Headteachers know about risk assessments. Our ‘elf and safety culture dates back decades, but certainly ratcheted up around the time I became a headteacher in 2002. Tragic incidents, particularly the Dunblane atrocity, led to fences, keypads, lanyards, buzzers and lockdown drills (no, lockdown meant something different then). On balance, this was undoubtedly a good thing, proportionate and sensible. Our pupils are safer now in school as a result.
For school trips, especially international ones, senior staff will go through a risk assessment procedure, working hard to eliminate unnecessary risk, whilst crucially acknowledging that there will be some smaller, but manageable risk. In completing the procedure, it allows relevant staff to be cognisant of those smaller risks, and therefore well-prepared. It teaches you about balance, weighing up the benefits to the pupils of the activity against the potential risks of going ahead.
But as we begin 2022 in Omicron panic, have we got the balance right? On Tuesday, I read two related articles, both arguing that we haven’t.
In The Times, Alice Thomson argued that the excessive protections around care homes, extra-strict in light of the earlier death toll, had led to greater risk in terms of loneliness, mental and physical decline, and quality of life. My family has first-hand experience of this, such has been the horrible impact of dementia on my Dad. The number of occasions he has been deprived of touch, a kiss, hearing his children’s voice in his ear, are so numerous it makes me cry just thinking about it.
One of his children, my brother Eddie, wrote the second article in the Scottish Daily Mail. In it, he reflects on the peroration from Daniel Barenboim on New Year’s Day when at a concert he was conducting, he urged the audience to return, arguing that a world deprived of live music robbed it of its soul, and the companionship it gives. Eddie warns against the normalisation of a ‘can’t do’ culture, where people become almost programmed into inaction, in a permanent state of incarceration. In this state, people are not prepared to accept any risk whatsoever.
Before Christmas, I was faced with one of these risk assessment dilemmas. Should we do live performances to parents or not? On the one hand, I believe that the Nativity Play is a rite of passage, a central date in the rhythm of a primary school, and crucially a superb experience for the children. Performing it to a video camera is just rubbish. On the other hand, Omicron was beginning its menacing rise, and I did not want to unnecessarily give it a helping hand.
It was a tough one, and I thought long and hard. In the end, we went ahead, with reduced audience sizes and all the mitigations that we are all now familiar with. Parents were respectful and 95% of them wore face masks. With the doors open, they kept their coats on. And they were wonderful occasions, made all the more special because we’d missed them last year. I was one of a handful of headteachers to make that decision, virtually all the others deciding the risk was too great. I respect their decision, but I think they were wrong – the balance of risk was in favour of the school nativities.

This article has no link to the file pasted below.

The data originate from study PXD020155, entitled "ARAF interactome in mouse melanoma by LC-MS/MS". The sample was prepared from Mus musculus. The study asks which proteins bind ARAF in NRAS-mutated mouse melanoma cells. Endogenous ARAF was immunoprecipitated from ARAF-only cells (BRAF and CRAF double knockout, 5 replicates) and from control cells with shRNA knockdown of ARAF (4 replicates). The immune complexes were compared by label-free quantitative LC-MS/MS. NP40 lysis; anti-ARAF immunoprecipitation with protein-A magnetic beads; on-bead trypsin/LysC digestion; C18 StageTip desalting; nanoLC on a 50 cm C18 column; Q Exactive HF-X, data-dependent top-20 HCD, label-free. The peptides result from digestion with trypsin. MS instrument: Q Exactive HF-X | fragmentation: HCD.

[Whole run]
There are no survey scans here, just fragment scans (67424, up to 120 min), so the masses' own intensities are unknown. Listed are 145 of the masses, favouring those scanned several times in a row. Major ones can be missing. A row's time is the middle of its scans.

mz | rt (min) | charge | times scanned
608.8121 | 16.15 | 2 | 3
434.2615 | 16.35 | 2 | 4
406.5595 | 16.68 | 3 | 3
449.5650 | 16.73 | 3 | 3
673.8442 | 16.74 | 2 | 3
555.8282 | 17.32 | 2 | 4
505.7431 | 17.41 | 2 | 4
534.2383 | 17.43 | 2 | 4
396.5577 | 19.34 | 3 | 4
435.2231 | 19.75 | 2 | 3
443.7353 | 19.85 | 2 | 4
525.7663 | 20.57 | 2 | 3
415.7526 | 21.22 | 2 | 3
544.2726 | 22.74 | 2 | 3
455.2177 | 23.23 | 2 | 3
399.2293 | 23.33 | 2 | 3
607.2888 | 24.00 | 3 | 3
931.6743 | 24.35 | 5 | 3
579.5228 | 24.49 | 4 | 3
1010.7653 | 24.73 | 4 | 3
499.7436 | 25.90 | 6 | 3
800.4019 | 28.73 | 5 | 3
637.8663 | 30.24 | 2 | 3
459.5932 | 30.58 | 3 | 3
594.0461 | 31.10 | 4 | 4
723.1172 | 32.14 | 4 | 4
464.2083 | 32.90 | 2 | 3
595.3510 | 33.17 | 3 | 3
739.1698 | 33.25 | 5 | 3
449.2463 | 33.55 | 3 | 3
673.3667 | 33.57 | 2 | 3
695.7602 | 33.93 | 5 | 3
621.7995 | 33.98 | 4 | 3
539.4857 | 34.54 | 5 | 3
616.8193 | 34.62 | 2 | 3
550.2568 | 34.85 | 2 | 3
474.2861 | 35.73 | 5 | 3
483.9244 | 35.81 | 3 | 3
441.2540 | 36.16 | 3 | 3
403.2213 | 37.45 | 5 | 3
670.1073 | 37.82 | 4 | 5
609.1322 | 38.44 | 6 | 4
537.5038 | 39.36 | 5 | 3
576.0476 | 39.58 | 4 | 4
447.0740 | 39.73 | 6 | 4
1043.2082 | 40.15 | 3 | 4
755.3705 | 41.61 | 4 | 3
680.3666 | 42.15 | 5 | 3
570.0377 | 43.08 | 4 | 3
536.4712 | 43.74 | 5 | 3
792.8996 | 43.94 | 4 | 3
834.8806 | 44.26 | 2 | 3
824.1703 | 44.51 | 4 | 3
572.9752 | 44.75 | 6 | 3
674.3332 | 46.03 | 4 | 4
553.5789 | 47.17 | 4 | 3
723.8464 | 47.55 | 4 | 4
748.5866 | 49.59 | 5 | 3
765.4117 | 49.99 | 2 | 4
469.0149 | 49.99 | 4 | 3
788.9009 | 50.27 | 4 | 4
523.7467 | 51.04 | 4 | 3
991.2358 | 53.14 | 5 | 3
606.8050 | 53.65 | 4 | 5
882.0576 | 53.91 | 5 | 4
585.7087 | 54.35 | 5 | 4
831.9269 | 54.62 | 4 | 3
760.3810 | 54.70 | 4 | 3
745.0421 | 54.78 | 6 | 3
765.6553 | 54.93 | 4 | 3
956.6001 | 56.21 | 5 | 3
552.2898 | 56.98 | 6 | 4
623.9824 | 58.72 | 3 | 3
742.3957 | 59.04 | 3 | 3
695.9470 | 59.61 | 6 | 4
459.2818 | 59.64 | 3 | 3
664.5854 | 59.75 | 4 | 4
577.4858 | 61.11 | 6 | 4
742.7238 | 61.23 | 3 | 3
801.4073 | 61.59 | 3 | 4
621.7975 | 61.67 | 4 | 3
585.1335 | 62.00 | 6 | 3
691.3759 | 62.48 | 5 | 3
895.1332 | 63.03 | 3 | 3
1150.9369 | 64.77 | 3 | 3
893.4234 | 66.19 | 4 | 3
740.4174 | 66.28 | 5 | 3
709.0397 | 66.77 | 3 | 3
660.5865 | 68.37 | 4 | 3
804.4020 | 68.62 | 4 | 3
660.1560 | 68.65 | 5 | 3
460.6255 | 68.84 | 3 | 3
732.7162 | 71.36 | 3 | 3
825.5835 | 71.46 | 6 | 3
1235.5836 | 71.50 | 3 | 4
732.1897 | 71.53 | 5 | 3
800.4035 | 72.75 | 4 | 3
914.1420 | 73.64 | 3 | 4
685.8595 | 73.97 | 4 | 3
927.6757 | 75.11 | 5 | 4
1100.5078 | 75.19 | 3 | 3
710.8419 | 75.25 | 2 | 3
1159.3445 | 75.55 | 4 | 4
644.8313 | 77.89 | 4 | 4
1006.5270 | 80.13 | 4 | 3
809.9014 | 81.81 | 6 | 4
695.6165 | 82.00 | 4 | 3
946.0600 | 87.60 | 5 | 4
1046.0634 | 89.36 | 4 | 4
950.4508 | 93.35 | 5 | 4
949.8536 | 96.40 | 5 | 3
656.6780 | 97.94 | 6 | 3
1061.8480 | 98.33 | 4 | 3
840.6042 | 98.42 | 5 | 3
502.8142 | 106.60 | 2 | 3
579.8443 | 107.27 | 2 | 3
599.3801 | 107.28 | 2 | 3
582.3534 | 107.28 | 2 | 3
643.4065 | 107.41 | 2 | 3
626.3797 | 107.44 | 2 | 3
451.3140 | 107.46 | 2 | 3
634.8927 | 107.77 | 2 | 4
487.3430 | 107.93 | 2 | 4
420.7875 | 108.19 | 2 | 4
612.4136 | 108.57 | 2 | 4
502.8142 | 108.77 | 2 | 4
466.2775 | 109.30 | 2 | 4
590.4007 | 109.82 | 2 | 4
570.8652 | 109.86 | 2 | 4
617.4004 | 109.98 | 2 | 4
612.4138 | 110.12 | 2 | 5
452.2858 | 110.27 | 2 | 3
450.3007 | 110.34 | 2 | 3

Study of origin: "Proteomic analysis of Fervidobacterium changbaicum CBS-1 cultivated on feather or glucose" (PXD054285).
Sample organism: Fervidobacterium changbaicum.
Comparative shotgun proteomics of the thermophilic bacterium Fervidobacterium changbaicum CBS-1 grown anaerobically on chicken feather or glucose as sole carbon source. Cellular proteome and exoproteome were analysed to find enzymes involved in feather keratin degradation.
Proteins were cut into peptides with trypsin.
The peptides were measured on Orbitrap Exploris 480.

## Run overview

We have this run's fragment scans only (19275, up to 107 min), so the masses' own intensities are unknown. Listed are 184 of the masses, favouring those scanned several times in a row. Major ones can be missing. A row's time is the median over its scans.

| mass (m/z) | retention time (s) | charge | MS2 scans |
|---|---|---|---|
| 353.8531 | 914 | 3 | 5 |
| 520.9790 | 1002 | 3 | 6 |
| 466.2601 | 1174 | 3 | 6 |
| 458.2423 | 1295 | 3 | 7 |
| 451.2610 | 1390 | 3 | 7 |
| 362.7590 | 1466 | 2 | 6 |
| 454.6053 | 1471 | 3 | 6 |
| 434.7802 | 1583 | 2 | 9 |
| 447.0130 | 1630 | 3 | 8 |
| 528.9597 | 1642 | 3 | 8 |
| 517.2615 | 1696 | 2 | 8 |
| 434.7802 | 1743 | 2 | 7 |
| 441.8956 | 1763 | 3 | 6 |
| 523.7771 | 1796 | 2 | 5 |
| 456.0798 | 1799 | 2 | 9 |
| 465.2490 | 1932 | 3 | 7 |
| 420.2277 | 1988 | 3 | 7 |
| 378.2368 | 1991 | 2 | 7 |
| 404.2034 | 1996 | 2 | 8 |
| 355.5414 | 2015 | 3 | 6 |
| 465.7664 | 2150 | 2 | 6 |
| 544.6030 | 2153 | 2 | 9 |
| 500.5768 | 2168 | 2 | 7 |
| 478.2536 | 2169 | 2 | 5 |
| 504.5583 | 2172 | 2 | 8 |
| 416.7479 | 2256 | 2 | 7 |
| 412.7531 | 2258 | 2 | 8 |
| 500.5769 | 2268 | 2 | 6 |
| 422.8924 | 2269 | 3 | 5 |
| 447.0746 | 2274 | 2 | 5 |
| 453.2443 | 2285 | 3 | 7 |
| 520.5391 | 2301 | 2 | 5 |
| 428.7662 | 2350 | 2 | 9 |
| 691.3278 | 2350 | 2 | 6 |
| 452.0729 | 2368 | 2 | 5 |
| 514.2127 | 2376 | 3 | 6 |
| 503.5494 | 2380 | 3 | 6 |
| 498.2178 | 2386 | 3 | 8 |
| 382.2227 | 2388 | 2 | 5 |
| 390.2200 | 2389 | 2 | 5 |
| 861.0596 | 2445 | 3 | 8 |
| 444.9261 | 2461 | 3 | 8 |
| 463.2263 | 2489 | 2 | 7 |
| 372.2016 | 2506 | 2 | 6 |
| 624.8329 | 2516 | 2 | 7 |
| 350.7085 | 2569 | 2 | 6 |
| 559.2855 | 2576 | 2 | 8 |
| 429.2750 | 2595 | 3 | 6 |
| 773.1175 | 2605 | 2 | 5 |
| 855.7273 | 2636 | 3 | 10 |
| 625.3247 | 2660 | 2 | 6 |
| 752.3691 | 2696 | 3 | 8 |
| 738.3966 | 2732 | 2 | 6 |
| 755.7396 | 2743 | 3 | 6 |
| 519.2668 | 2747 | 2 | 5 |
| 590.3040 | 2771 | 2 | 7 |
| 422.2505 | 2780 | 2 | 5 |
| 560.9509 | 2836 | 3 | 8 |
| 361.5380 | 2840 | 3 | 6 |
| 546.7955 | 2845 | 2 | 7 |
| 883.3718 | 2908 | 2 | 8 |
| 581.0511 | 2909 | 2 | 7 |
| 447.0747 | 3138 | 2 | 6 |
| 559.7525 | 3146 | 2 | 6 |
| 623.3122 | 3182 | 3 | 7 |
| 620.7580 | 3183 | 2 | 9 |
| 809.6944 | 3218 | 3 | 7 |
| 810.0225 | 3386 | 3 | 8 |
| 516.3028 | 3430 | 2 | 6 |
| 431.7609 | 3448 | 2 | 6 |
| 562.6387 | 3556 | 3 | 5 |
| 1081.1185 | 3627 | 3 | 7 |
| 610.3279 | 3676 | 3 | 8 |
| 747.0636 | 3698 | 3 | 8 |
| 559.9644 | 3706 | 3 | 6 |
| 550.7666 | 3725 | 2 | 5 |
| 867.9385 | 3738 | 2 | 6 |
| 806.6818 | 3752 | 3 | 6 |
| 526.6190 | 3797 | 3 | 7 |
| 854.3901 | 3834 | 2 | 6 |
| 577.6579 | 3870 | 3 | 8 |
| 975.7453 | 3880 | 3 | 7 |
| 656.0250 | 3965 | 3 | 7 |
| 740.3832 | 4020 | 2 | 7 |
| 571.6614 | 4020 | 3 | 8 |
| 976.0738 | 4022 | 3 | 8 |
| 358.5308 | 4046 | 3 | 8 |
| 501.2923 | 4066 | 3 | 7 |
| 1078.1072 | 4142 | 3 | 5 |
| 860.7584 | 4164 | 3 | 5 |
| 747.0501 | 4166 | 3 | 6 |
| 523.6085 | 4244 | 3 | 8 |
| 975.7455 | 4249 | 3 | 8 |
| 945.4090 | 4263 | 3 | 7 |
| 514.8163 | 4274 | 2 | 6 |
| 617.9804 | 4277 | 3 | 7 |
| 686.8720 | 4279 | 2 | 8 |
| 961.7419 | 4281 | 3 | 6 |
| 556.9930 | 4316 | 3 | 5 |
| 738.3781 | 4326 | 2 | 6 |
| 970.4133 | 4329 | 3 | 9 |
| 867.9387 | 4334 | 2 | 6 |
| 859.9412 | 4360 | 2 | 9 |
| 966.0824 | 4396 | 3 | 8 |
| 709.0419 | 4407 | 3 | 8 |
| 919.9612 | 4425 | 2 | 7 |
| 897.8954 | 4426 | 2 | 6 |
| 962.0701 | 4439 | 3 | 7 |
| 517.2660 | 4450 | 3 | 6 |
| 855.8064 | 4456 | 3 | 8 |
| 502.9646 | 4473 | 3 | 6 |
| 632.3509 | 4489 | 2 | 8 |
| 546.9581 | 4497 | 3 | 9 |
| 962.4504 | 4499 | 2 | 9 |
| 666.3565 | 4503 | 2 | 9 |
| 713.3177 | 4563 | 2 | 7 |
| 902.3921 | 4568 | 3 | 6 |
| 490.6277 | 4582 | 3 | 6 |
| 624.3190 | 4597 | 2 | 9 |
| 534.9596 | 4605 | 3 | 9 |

Too often in this pandemic, leaders have waited for others to lead the way, or have expected others to tell them what to do. Some have been worth waiting for, notably the officer in our local authority who has been brilliant. But most have not been at the races, most tellingly the DfE throughout 2020 and most of 2021.
My point is that leaders cannot leave decision-making until there is virtually no risk whatsoever, or worse still avoid taking decisions altogether. They cannot wait endlessly debating the pros and cons. This rather ponderous, outsourced leadership is I think a by-product of our scientific age, where we have to wait until we have ‘the evidence’ before we can plan a way forward. Scour #edutwitter and you’ll find it full of evidence-based research from which to make a risk-free decision. As everyone else is awaiting the same evidence, we risk (there’s that word again) ending up with clones as leaders and facsimiles for schools. It was happening before the pandemic, and it’s only going to be more acute now.
The thing is, leadership is about taking risks. Not the reckless, gung-ho foolishness that reeks of self-importance and attention-seeking. But nailing your colours to the mast, and explaining your decisions clearly, yes. Going out on a limb for what you believe. As the saying goes, courage is the midway point between cowardice and recklessness.
So back to the pandemic. Well, I truly believe the risks are now low. Do we jeopardise the normal rhythm of school, the assemblies and singing, the performing and visiting, the travelling and mixing together? We can’t keep compromising these essential parts of education and formation. On the other side of the risk assessment ledger, we have a weakening virus that leaves most people with a sore throat and a day or two off work, at worst.
My assessment of this particular risk suggests the former trumps the latter.
One thought on “Risky Business”
Common sense, every school knows their population and sensible precautions are part of normal life.
Do we really prevent children from developing and teach them to be afraid, it would be very unwise.